To start, we’ve rounded up our favorite animal-inspired words in one short and sweet video. Take a look.
Continuing on and keeping it classy; schlong derives from the Yiddish shlang, meaning “snake” or “serpent.” Not too hard to see why the word became English slang (shlang?) for “penis” in the year—get this—1969.
The word arctic comes from arktos, the Greek word for “bear.” But, giant polar bears roaming the arctic tundra aren’t the bears in reference; rather, it’s the beautiful constellation Ursa Major (“Great Bear”) in the night sky above.
Before arctic described the northernmost region of the globe, the adjective referred to the celestial regions above the sparkling night sky. Beautiful!
Today, we think of a sturdy bed frame as being “robust” and “strongly built.” Seven hundred years ago, a sturdy frame would have been “hard to manage” and “reckless” (it was going through its teenage angsty phase and hated people getting on its back all the time).
The word possibly derives from the Latin turdus, the dull brown and speckled songbirds we now call thrushes. One origin narrative explains that thrushes pecked fermented grapes left over from winemaking and would become drunk. In their loopy state, they’d behave “recklessly,” ransack the fridge, leave the door open all night, and pass out on the couch. The French expression soûl comme une grive, “as drunk as a thrush,” seems to corroborate this.
How sturdy ever got sober—that’s a story for another day.
Have you ever thought that when a person bawls, it sounds like a barking dog? If so, you’re on to the Latin origins of this word.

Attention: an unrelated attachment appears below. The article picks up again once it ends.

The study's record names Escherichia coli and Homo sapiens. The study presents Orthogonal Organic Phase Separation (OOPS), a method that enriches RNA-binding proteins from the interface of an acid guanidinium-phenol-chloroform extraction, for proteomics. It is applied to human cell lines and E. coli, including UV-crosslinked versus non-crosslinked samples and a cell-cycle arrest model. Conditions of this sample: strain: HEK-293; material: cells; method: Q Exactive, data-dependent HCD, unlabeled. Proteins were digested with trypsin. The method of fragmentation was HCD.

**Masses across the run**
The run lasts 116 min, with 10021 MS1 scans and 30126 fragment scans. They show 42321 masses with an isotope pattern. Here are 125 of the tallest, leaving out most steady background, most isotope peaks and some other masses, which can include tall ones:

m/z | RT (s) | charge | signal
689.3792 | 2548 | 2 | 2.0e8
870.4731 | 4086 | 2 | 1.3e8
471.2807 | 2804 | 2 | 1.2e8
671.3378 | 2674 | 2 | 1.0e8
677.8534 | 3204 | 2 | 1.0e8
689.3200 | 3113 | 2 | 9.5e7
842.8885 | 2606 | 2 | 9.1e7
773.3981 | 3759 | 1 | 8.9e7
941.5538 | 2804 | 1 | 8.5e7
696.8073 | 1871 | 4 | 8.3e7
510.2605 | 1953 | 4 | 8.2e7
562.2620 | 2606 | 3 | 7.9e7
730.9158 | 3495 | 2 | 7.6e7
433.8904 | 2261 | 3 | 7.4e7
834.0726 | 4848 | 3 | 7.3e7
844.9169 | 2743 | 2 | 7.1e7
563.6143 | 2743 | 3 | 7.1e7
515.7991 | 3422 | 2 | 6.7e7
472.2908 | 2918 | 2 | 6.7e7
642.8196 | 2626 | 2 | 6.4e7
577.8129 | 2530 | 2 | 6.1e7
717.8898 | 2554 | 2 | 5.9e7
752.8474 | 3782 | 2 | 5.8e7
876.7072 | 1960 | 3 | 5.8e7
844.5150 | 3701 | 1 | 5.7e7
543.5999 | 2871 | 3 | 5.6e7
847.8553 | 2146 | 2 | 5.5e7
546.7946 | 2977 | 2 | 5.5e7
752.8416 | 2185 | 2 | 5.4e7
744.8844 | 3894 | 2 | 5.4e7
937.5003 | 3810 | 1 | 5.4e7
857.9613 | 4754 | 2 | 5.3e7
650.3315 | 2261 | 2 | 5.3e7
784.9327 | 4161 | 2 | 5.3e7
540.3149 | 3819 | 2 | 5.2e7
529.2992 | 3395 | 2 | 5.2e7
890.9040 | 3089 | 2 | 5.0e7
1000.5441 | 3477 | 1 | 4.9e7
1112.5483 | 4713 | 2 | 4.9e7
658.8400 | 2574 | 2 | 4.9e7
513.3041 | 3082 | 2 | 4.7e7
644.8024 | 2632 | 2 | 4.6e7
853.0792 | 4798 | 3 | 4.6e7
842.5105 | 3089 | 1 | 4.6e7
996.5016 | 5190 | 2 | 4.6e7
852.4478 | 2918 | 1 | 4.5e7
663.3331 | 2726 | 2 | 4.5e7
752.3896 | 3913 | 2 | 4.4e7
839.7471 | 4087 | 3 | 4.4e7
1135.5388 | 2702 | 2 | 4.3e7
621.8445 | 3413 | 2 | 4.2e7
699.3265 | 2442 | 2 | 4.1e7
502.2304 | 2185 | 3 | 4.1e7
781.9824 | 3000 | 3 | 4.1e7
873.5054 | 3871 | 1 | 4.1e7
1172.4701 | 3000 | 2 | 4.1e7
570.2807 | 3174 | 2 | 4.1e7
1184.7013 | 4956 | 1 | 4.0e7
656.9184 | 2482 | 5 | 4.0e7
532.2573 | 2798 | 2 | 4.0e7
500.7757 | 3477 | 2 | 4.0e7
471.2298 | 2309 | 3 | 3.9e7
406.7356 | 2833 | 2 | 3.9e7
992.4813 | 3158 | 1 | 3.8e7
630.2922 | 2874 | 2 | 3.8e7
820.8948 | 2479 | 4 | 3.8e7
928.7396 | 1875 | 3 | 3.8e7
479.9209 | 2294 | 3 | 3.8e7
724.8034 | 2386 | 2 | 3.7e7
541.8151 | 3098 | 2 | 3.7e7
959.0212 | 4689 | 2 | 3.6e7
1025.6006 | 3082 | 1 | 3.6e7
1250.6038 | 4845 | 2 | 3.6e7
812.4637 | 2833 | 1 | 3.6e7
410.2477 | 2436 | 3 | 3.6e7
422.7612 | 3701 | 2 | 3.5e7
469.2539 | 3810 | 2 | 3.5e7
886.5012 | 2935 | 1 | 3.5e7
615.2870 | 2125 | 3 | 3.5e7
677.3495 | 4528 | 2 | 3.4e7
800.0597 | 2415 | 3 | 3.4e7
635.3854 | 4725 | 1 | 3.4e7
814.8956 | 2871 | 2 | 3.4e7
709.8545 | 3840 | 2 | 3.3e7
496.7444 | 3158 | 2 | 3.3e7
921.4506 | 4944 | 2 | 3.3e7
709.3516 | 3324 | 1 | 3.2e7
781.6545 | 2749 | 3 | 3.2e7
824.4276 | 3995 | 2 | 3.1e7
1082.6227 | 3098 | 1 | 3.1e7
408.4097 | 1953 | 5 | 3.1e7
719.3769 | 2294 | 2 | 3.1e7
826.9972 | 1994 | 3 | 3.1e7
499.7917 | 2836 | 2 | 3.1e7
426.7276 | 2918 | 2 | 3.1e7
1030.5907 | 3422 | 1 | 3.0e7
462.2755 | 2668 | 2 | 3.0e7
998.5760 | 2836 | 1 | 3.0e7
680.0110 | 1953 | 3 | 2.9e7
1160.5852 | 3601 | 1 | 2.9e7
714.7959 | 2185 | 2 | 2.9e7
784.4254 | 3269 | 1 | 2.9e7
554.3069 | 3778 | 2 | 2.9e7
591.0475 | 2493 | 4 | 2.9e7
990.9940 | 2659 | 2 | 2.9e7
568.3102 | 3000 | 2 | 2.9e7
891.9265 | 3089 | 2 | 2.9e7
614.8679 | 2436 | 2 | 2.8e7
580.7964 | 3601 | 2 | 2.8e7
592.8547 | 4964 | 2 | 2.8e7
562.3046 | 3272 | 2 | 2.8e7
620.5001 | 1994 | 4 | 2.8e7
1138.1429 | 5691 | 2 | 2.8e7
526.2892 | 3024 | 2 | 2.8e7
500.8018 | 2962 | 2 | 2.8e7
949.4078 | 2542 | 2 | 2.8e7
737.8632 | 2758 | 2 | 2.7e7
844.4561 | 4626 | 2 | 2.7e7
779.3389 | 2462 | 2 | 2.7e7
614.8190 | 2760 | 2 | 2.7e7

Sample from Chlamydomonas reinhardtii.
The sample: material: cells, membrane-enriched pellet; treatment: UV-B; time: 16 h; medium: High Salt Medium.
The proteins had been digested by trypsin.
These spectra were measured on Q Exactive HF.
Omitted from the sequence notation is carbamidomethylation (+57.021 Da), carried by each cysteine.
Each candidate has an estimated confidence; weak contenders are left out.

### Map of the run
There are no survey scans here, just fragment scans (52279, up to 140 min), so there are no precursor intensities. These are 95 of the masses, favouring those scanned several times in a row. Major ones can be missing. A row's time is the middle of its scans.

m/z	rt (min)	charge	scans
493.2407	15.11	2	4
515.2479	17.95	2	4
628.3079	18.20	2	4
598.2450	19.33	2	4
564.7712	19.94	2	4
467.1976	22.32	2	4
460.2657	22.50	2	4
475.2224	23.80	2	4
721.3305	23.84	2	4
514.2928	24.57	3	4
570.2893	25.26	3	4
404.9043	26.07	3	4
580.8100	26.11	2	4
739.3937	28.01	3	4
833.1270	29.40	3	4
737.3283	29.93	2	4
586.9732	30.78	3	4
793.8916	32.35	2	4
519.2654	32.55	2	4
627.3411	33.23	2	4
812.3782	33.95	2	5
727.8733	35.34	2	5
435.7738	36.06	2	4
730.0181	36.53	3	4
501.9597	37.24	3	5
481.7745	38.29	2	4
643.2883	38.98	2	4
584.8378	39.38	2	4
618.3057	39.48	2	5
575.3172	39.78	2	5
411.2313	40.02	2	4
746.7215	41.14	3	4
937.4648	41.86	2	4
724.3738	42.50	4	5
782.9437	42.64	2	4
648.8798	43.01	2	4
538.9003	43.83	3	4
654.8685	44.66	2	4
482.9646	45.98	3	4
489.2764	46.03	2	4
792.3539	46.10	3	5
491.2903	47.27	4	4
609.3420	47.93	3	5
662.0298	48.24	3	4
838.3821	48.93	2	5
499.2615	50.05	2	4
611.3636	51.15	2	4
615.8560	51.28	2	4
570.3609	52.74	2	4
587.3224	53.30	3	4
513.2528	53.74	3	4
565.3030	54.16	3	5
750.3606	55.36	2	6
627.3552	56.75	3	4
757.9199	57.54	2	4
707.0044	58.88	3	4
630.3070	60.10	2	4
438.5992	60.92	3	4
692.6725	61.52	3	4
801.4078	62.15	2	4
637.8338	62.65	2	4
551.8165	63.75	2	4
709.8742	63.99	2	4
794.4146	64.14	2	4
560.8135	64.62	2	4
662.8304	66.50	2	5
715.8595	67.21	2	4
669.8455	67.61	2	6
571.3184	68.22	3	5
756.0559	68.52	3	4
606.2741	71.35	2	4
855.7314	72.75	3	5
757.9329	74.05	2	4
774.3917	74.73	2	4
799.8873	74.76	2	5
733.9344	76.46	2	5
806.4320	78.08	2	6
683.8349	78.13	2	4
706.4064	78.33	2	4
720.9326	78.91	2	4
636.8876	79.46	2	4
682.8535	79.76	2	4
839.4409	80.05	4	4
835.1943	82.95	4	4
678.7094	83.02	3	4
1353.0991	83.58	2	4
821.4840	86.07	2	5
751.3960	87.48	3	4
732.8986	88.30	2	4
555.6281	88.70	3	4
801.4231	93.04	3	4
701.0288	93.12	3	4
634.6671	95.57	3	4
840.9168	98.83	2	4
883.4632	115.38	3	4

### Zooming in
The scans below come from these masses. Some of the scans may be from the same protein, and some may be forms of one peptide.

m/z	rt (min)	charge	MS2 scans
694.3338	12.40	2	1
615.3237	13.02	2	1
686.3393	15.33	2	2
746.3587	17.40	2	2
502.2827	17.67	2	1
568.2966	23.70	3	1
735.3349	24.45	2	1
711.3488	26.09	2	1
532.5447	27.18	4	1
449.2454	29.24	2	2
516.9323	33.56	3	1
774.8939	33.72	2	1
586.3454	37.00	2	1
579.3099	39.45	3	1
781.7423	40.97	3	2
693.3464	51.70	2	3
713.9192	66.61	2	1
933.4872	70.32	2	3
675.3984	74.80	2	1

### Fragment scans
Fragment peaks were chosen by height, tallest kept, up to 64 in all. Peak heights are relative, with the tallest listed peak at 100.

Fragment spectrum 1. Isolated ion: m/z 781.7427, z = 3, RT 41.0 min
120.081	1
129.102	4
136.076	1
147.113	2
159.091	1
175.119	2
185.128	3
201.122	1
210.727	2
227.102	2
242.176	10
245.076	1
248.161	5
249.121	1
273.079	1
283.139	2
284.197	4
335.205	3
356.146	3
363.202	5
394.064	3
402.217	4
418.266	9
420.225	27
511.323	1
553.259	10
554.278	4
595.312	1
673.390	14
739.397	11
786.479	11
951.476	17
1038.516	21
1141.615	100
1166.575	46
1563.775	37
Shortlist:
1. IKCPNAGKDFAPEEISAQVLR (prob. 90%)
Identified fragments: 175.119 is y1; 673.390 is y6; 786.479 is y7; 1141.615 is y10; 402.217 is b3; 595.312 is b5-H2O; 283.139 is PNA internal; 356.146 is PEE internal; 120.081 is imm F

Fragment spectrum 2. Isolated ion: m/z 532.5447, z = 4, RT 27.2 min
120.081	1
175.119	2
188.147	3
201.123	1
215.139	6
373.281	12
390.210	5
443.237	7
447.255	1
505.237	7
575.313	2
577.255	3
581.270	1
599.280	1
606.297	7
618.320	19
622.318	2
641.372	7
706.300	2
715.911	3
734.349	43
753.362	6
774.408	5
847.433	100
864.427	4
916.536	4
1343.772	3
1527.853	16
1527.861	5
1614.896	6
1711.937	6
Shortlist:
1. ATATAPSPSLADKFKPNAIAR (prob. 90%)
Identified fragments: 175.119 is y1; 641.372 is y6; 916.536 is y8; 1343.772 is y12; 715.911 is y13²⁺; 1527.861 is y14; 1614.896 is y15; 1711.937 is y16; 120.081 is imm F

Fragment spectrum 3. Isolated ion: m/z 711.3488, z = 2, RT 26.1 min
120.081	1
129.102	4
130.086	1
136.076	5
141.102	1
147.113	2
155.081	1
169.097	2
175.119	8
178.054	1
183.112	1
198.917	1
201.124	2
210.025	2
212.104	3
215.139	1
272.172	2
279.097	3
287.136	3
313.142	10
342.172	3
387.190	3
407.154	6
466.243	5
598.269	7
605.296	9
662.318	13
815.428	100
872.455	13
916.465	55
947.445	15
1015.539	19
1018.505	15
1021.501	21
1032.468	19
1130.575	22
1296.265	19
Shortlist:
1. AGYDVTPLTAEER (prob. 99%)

In Latin, baulare meant “to bark like a dog,” and when the word was first adopted into English, it was only used in reference to man’s best friend. But, because distressed human beings can sound so much like dogs when they gulp for air and woof sobs of sadness, bawl is now a verb used to describe crying.
Unless you speak Spanish, the last time you bit into a burrito, you probably didn’t realize the the word means “little donkey.”
But, don’t worry, donkey meat wasn’t originally rolled into the wrap; one legend has it that a Mexican taco vender traveled by donkey and wrapped tortillas around the food to keep it warm.
From the Old French bochier (boc meant “goat”), butcher literally meant “slaughterer of goats.” Not surprising to see animal inspiration behind this word, right?
In some places, mosquitos are so bad a canopy of netting is installed around beds to keep the menaces from aggravating sleepers.
Similarly, Ancient Greeks built kanopeions, “couches with mosquito curtains,” to block the konops, “mosquitos.” By the time the word canopy was assimilated into English in the late 1300s, it referred only to the curtain and not the couch-and-curtain ensemble.